Rootstock: A rootstock is normally a very vigorous growing variety of compatible plants that a fruiting variety of plants are grafted on to. Rootstocks are selected for their vigor, or for their capability to keep plants small or dwarfed.
Scaffolds: This is a term used to describe the main or structural branches on a fruit tree or any tree for that matter.
Self-Fruitful: Self fruitful trees are trees that are capable of producing pollen that is able to pollinate its own flowers. Another term for trees of this type is self-pollinating.
Spurs: Spurs, when used in describing fruit trees, refer to a type of wood where a majority of the fruit comes from. They are also called fruiting spurs. They are short branches that appear to have lots of growth buds on them, giving them a rather knobby appearance. Spurs only grow a few fractions of an inch in length per year. As spurs form on you apple, pear, apricot, or plum you will recognize them. They are where you will see most of your spring blossoms coming from. And where the blossoms are, that's where the fruit will be.
Standard: This is a term used to describe full-sized trees. Standard trees usually mature at a height of at least 20 feet tall.
Stone Fruit: Stone fruits have a single large pit or seed in the middle of the fruit. Peaches, plums, and apricots are representatives of the stone fruits.
Suckers: Suckers are shoots that sprout out of or near the base of a fruit tree. Suckers are found lower than the graft union and should be removed as soon as they are noticed.
Watersprouts: Watersprouts are upright shoots, often vertical, that sprout from the main branches and trunk of the tree. These are energy users and should be removed each dormant season at the time of pruning.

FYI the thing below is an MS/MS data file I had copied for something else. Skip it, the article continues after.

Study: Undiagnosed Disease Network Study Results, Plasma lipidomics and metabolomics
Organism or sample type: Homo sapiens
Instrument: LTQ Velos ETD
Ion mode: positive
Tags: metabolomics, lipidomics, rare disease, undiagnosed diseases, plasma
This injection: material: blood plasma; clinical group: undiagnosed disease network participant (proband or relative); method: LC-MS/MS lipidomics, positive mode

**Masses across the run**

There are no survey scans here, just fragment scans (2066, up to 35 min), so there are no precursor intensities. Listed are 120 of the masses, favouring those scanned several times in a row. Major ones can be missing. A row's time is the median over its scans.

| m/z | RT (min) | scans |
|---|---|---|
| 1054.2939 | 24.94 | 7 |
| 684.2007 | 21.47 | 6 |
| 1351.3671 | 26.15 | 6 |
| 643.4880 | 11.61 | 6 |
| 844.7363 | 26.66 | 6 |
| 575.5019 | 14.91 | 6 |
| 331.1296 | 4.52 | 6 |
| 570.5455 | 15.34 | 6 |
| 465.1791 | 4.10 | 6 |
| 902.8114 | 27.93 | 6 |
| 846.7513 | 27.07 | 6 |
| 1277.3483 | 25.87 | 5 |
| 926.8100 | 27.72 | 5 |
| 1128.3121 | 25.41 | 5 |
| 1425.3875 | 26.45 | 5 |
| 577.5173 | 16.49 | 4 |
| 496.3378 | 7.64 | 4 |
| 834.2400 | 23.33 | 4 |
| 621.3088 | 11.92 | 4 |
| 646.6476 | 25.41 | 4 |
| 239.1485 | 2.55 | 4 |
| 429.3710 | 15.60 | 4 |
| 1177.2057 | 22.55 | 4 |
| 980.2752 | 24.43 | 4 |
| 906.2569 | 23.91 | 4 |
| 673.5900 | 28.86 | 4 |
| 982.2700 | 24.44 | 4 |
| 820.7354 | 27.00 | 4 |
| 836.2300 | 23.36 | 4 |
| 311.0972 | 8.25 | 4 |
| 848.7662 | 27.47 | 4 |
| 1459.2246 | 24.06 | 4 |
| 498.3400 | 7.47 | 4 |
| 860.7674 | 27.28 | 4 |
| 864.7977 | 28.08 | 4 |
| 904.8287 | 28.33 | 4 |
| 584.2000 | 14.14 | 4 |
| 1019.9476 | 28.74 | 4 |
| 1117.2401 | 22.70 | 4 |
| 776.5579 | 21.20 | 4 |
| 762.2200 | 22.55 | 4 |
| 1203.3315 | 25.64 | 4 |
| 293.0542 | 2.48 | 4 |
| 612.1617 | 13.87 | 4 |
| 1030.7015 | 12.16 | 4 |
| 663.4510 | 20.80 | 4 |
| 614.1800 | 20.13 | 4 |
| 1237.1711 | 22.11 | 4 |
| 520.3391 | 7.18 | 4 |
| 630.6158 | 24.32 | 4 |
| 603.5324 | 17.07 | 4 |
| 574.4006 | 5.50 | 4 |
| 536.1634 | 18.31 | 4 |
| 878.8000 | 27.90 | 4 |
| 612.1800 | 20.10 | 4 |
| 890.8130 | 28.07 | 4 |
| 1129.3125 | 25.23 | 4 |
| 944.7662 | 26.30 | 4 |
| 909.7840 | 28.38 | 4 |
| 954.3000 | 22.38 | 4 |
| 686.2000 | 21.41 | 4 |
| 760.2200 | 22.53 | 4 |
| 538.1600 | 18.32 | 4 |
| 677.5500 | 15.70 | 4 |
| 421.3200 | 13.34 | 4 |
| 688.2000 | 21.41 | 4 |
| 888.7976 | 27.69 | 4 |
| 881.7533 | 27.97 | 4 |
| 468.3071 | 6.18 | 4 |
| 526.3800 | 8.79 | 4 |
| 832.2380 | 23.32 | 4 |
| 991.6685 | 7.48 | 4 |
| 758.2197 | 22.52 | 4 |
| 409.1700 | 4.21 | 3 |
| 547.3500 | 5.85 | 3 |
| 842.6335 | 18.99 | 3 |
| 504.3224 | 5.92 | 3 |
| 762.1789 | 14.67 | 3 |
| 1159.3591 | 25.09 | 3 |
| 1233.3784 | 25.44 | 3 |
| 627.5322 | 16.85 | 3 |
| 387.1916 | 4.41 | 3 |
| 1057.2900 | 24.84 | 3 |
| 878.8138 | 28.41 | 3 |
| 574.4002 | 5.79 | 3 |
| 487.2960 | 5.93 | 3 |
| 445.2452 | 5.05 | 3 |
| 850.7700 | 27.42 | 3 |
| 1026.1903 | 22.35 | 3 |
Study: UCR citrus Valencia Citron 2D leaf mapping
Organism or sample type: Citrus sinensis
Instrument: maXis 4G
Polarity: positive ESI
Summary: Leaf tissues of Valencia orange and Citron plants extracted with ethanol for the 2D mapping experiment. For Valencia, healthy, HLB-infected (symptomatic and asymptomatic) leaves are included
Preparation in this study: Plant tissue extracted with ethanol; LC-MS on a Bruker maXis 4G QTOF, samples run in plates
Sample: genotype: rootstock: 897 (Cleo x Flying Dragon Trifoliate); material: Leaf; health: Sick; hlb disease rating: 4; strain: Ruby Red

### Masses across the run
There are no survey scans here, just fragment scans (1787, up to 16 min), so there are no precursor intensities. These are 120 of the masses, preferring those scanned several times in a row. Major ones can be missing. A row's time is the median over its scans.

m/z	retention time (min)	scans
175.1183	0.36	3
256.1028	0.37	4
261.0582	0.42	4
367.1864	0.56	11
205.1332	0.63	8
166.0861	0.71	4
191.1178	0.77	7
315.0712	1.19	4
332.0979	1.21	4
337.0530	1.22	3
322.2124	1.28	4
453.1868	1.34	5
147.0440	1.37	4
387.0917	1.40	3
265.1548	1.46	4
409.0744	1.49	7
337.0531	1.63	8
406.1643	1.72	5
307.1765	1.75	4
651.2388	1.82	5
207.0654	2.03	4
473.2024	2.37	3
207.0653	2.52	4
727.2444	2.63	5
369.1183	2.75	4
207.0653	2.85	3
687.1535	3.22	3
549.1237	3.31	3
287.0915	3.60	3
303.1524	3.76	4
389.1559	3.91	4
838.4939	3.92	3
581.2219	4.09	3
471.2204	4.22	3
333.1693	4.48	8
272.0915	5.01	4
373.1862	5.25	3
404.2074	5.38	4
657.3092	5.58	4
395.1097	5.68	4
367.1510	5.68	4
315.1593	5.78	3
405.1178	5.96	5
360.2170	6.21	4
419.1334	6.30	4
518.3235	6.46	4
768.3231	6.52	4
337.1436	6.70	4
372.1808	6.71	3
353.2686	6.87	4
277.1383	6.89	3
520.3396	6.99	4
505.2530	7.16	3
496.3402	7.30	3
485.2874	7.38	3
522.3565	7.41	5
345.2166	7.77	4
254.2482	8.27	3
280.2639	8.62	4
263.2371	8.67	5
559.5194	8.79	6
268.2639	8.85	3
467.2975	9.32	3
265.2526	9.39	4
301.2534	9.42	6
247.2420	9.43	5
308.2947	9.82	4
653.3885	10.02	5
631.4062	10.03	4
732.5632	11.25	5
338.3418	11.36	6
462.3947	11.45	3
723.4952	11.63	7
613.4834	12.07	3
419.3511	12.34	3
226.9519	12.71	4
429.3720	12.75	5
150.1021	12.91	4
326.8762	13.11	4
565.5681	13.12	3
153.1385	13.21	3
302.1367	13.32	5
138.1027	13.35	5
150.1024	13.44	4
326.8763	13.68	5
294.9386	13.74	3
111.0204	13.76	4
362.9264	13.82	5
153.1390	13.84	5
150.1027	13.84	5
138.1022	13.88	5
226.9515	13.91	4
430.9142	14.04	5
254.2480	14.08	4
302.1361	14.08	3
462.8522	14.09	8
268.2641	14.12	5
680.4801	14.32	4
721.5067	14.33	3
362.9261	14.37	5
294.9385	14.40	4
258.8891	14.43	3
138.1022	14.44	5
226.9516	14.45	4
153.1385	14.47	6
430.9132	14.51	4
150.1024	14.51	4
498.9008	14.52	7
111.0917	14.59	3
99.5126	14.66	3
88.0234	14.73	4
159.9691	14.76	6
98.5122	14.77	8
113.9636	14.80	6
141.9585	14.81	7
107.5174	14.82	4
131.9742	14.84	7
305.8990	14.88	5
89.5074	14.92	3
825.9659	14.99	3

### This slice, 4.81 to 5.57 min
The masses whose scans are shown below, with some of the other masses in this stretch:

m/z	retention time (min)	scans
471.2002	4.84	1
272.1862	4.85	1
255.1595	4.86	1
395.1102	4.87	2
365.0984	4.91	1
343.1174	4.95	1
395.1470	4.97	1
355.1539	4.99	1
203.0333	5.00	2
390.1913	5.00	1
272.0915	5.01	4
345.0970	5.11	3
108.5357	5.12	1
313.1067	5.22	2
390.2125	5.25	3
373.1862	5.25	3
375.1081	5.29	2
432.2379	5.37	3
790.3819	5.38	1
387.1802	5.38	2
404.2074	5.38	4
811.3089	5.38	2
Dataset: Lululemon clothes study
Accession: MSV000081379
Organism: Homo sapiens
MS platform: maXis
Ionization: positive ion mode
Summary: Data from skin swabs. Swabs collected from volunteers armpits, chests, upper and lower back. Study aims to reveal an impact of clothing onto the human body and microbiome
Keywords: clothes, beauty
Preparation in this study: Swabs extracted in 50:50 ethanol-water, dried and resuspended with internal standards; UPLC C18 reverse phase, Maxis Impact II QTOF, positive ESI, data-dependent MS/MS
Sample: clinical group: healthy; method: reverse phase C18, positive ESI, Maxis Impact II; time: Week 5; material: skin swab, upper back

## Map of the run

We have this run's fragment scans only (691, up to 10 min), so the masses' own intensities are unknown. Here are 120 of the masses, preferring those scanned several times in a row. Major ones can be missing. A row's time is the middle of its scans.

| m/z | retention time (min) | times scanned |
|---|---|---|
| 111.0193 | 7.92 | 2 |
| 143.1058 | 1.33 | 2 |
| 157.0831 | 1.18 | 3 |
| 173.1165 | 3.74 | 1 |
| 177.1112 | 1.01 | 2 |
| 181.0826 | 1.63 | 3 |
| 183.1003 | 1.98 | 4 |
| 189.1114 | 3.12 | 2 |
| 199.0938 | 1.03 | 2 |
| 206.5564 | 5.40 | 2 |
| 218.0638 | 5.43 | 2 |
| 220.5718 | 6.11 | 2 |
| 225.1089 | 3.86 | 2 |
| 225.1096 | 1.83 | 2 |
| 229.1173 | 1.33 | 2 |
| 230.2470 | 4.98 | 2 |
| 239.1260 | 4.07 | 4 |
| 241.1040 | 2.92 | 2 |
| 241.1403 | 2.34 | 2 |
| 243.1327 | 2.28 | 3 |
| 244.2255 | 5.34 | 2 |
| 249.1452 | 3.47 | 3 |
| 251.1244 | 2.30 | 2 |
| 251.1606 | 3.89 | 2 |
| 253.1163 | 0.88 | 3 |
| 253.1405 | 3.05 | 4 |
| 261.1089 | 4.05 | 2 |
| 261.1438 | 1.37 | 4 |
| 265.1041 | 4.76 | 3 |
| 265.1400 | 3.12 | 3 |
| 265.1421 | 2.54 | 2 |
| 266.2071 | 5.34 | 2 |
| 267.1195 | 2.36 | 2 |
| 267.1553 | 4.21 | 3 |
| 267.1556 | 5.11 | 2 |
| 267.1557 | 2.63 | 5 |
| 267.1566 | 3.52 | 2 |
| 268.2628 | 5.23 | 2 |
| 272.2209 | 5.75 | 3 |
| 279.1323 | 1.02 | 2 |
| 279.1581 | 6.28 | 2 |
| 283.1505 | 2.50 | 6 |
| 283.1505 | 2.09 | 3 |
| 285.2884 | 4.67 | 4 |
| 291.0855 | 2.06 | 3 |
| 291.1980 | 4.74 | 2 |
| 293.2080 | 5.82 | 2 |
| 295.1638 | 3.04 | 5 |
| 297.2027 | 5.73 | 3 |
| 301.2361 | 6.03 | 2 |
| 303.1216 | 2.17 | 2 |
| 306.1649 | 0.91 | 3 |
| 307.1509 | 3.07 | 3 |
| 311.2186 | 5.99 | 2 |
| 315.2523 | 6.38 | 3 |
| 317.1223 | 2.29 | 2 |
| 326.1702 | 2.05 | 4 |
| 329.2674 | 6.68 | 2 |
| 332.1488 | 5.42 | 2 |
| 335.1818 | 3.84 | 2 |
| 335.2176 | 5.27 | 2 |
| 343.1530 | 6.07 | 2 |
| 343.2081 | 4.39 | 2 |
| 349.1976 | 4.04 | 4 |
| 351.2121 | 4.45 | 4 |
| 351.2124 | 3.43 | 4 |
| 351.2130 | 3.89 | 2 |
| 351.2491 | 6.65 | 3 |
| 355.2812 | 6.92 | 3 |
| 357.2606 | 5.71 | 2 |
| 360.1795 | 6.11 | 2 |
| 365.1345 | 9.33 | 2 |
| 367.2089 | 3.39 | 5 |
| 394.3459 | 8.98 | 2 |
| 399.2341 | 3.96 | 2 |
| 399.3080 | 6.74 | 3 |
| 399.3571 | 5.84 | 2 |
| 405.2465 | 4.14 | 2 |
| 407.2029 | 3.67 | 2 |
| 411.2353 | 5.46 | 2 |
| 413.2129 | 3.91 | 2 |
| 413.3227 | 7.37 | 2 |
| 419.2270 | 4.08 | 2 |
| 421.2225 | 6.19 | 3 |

Whips: This is a name given to young trees or first year growth from a graft or a bud union.
These terms are useful when discussing fruit trees and will come up a few times during this book and in just about every other gardening book that discusses fruit tree care. These words are good words to know.
One of the wonderful things about growing fruit in the home garden is that since the advent of the dwarf tree gardeners do not need to have acres of land to cultivate a tantalizing selection. Here in California land developers and homebuilders carve the tops off of mountains in order to develop more land for home sites. The resulting lots are often quite small with large sloping sections that have become very popular spots for growing fruit trees. These "slopes" have become major garden space due to the lack of open, level ground on the postage stamp lots where they build the oversized houses we have become so accustomed to. People with desires to garden have had to move onto these slopes to satisfy their gardening urges. Fruit trees are uniquely suited for this uneven terrain, and if planned nicely, a fruit orchard on a slope can be a very attractive addition to the overall beauty of one's outdoor space.
Got questions? Email the Doc at Curly@mill.net Don Trotter's natural gardening columns appear nationally in environmentally sensitive publications. Check out Don's books Natural Gardening A-Z and The Complete Natural Gardener at bookstores near you and at all on-line booksellers, both from Hay House publishing www.hayhouse.com